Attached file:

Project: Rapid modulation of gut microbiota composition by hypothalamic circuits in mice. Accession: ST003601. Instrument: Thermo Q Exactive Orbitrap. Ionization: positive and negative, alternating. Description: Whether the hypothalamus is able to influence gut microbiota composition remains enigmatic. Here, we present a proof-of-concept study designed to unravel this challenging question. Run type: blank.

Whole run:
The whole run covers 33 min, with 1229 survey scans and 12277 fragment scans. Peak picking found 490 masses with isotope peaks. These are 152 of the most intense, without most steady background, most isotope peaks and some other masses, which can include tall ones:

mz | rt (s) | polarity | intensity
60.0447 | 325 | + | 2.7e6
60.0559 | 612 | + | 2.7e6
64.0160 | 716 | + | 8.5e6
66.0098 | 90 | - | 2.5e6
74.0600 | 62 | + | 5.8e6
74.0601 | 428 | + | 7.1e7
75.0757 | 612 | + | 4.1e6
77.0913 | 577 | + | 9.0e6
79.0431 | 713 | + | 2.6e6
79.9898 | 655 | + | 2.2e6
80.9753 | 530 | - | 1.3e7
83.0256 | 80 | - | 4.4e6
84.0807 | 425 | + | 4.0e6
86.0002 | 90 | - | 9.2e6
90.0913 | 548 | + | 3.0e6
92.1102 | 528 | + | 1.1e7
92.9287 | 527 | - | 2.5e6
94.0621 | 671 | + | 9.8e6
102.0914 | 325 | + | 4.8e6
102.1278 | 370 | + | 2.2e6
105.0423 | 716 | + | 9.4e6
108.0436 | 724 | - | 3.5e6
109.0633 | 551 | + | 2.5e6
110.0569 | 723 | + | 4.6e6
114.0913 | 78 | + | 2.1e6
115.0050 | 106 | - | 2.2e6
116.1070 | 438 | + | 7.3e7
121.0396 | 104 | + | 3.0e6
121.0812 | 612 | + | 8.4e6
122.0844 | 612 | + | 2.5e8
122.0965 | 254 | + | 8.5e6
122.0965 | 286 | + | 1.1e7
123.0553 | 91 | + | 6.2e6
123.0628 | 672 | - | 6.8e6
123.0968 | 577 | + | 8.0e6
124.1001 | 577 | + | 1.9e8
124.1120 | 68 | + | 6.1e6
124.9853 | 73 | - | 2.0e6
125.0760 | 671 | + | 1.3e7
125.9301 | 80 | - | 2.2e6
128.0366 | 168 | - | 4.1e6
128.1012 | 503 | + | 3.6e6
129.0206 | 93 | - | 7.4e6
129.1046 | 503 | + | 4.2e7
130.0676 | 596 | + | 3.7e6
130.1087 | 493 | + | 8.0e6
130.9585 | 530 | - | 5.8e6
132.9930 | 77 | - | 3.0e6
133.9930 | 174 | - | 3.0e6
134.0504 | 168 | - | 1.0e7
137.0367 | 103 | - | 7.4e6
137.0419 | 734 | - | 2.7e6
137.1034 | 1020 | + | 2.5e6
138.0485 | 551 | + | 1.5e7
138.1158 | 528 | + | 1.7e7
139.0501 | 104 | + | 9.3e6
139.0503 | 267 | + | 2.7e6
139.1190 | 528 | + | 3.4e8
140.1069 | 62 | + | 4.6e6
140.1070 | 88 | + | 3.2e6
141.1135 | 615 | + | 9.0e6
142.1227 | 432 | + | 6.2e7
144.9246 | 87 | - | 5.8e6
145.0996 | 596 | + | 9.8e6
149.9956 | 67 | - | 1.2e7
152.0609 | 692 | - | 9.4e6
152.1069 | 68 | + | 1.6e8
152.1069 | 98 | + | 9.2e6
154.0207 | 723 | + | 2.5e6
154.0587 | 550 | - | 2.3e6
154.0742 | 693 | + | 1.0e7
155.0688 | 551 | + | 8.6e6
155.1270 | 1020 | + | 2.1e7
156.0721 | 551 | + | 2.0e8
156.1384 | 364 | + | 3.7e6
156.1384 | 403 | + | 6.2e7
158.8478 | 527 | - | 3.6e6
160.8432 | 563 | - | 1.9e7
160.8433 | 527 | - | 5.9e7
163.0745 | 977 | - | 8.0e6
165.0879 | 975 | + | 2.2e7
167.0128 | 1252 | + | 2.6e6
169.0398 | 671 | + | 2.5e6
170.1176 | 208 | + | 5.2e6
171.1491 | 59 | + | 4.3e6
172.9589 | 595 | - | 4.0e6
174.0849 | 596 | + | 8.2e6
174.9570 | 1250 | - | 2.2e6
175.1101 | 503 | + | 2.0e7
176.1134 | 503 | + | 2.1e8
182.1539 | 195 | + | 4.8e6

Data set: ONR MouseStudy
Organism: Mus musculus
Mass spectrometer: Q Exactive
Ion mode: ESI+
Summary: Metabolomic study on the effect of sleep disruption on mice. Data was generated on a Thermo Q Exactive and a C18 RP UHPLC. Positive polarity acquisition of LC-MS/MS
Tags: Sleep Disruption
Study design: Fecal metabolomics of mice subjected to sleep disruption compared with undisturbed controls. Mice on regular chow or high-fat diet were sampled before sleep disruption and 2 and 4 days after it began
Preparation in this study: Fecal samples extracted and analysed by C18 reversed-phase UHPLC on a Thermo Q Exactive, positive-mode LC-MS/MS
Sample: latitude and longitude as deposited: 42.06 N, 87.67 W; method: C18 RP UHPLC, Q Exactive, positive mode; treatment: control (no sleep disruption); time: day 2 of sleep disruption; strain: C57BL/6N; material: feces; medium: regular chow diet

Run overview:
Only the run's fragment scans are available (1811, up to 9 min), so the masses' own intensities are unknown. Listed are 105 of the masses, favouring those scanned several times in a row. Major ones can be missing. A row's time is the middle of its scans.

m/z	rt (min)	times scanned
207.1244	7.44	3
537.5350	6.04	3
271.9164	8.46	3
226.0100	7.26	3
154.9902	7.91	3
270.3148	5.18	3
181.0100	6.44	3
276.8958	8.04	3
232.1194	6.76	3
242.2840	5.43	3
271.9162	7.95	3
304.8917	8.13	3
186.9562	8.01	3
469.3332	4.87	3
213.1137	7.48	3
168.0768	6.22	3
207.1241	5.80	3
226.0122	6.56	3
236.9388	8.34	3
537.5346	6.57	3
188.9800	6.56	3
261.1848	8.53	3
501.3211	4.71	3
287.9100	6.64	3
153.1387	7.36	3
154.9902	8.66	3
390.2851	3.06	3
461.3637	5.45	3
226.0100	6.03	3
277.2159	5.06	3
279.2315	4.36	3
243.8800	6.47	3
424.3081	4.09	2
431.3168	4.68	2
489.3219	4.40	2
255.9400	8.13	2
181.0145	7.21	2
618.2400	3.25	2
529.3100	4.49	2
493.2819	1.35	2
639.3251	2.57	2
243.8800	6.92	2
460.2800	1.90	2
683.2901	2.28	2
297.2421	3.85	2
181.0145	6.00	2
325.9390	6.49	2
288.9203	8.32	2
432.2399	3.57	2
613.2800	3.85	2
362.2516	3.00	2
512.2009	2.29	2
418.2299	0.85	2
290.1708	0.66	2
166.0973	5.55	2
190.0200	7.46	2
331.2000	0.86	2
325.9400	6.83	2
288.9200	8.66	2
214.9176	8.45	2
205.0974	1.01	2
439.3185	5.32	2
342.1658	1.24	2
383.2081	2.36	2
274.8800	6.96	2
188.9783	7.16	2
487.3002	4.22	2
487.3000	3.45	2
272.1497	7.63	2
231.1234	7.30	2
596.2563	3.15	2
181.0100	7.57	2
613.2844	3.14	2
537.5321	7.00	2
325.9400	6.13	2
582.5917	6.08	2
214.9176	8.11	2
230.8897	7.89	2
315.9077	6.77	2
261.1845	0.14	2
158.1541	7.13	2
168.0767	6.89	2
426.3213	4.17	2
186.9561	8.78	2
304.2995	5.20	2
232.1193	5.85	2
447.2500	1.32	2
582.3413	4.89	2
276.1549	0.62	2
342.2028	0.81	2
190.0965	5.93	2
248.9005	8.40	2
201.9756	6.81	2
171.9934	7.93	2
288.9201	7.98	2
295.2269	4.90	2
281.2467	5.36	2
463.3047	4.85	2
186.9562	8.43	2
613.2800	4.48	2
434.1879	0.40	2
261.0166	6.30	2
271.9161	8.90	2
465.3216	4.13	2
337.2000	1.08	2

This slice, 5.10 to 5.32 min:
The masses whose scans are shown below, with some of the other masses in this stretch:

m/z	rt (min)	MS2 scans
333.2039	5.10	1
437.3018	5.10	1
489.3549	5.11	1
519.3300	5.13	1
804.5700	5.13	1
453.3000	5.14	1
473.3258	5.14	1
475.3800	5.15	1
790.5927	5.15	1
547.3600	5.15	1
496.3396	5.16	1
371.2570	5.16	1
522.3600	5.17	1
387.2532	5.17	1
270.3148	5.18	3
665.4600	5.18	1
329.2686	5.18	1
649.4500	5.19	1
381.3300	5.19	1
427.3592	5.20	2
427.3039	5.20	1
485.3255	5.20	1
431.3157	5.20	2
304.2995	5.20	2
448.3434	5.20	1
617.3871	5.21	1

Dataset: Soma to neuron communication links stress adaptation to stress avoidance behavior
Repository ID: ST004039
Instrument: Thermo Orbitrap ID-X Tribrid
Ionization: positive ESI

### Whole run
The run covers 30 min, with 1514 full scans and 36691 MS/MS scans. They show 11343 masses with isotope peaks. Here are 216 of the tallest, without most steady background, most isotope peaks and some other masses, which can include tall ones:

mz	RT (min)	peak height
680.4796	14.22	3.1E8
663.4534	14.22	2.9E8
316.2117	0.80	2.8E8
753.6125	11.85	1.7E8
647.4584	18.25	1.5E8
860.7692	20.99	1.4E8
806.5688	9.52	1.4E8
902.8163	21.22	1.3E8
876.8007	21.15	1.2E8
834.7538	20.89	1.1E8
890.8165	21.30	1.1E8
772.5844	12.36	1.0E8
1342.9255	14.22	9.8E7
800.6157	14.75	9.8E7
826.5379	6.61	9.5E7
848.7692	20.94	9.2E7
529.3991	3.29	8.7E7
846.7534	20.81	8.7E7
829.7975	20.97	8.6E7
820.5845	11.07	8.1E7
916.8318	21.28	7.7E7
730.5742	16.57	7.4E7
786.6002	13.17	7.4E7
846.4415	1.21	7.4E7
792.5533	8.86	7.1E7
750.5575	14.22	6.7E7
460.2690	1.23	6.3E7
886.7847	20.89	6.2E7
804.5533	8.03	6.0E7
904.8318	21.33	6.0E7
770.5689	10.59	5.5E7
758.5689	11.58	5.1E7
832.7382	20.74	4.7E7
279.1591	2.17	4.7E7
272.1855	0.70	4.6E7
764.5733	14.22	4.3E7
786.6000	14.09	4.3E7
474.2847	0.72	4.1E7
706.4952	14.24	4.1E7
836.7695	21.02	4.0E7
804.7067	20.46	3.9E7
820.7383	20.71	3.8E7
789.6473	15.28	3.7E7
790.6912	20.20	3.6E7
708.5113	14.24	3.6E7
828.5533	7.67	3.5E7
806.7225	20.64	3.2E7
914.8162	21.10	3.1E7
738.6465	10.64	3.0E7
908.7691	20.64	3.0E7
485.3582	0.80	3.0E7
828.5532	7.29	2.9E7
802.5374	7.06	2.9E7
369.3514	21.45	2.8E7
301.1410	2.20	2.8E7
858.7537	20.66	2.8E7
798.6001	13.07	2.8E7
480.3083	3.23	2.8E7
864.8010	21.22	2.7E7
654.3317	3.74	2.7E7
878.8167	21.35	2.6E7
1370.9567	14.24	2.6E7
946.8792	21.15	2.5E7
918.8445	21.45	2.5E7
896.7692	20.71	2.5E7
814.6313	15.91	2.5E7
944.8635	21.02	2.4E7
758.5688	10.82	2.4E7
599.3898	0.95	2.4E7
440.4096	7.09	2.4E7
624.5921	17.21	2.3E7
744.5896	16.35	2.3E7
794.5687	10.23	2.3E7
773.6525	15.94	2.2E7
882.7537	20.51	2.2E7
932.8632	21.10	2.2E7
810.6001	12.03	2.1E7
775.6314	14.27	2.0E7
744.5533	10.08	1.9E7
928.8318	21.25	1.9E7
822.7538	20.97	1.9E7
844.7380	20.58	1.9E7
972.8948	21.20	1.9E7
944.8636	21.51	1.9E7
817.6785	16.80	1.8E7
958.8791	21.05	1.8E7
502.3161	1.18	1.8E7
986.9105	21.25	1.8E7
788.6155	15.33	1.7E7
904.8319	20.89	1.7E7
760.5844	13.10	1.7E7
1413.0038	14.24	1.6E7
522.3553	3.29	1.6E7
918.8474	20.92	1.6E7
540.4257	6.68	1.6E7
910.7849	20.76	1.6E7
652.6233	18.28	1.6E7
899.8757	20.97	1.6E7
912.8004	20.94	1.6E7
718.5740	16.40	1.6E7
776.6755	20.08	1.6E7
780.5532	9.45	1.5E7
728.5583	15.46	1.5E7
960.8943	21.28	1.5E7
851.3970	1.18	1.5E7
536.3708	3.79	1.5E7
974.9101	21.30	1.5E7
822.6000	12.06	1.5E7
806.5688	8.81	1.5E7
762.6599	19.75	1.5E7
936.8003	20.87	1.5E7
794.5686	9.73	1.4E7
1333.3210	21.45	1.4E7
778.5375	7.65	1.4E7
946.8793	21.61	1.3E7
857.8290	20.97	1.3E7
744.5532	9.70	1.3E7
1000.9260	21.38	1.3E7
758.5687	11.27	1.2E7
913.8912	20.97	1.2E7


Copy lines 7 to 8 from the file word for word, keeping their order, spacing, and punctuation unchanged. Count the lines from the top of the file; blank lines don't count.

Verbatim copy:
64.0160 | 716 | + | 8.5e6
66.0098 | 90 | - | 2.5e6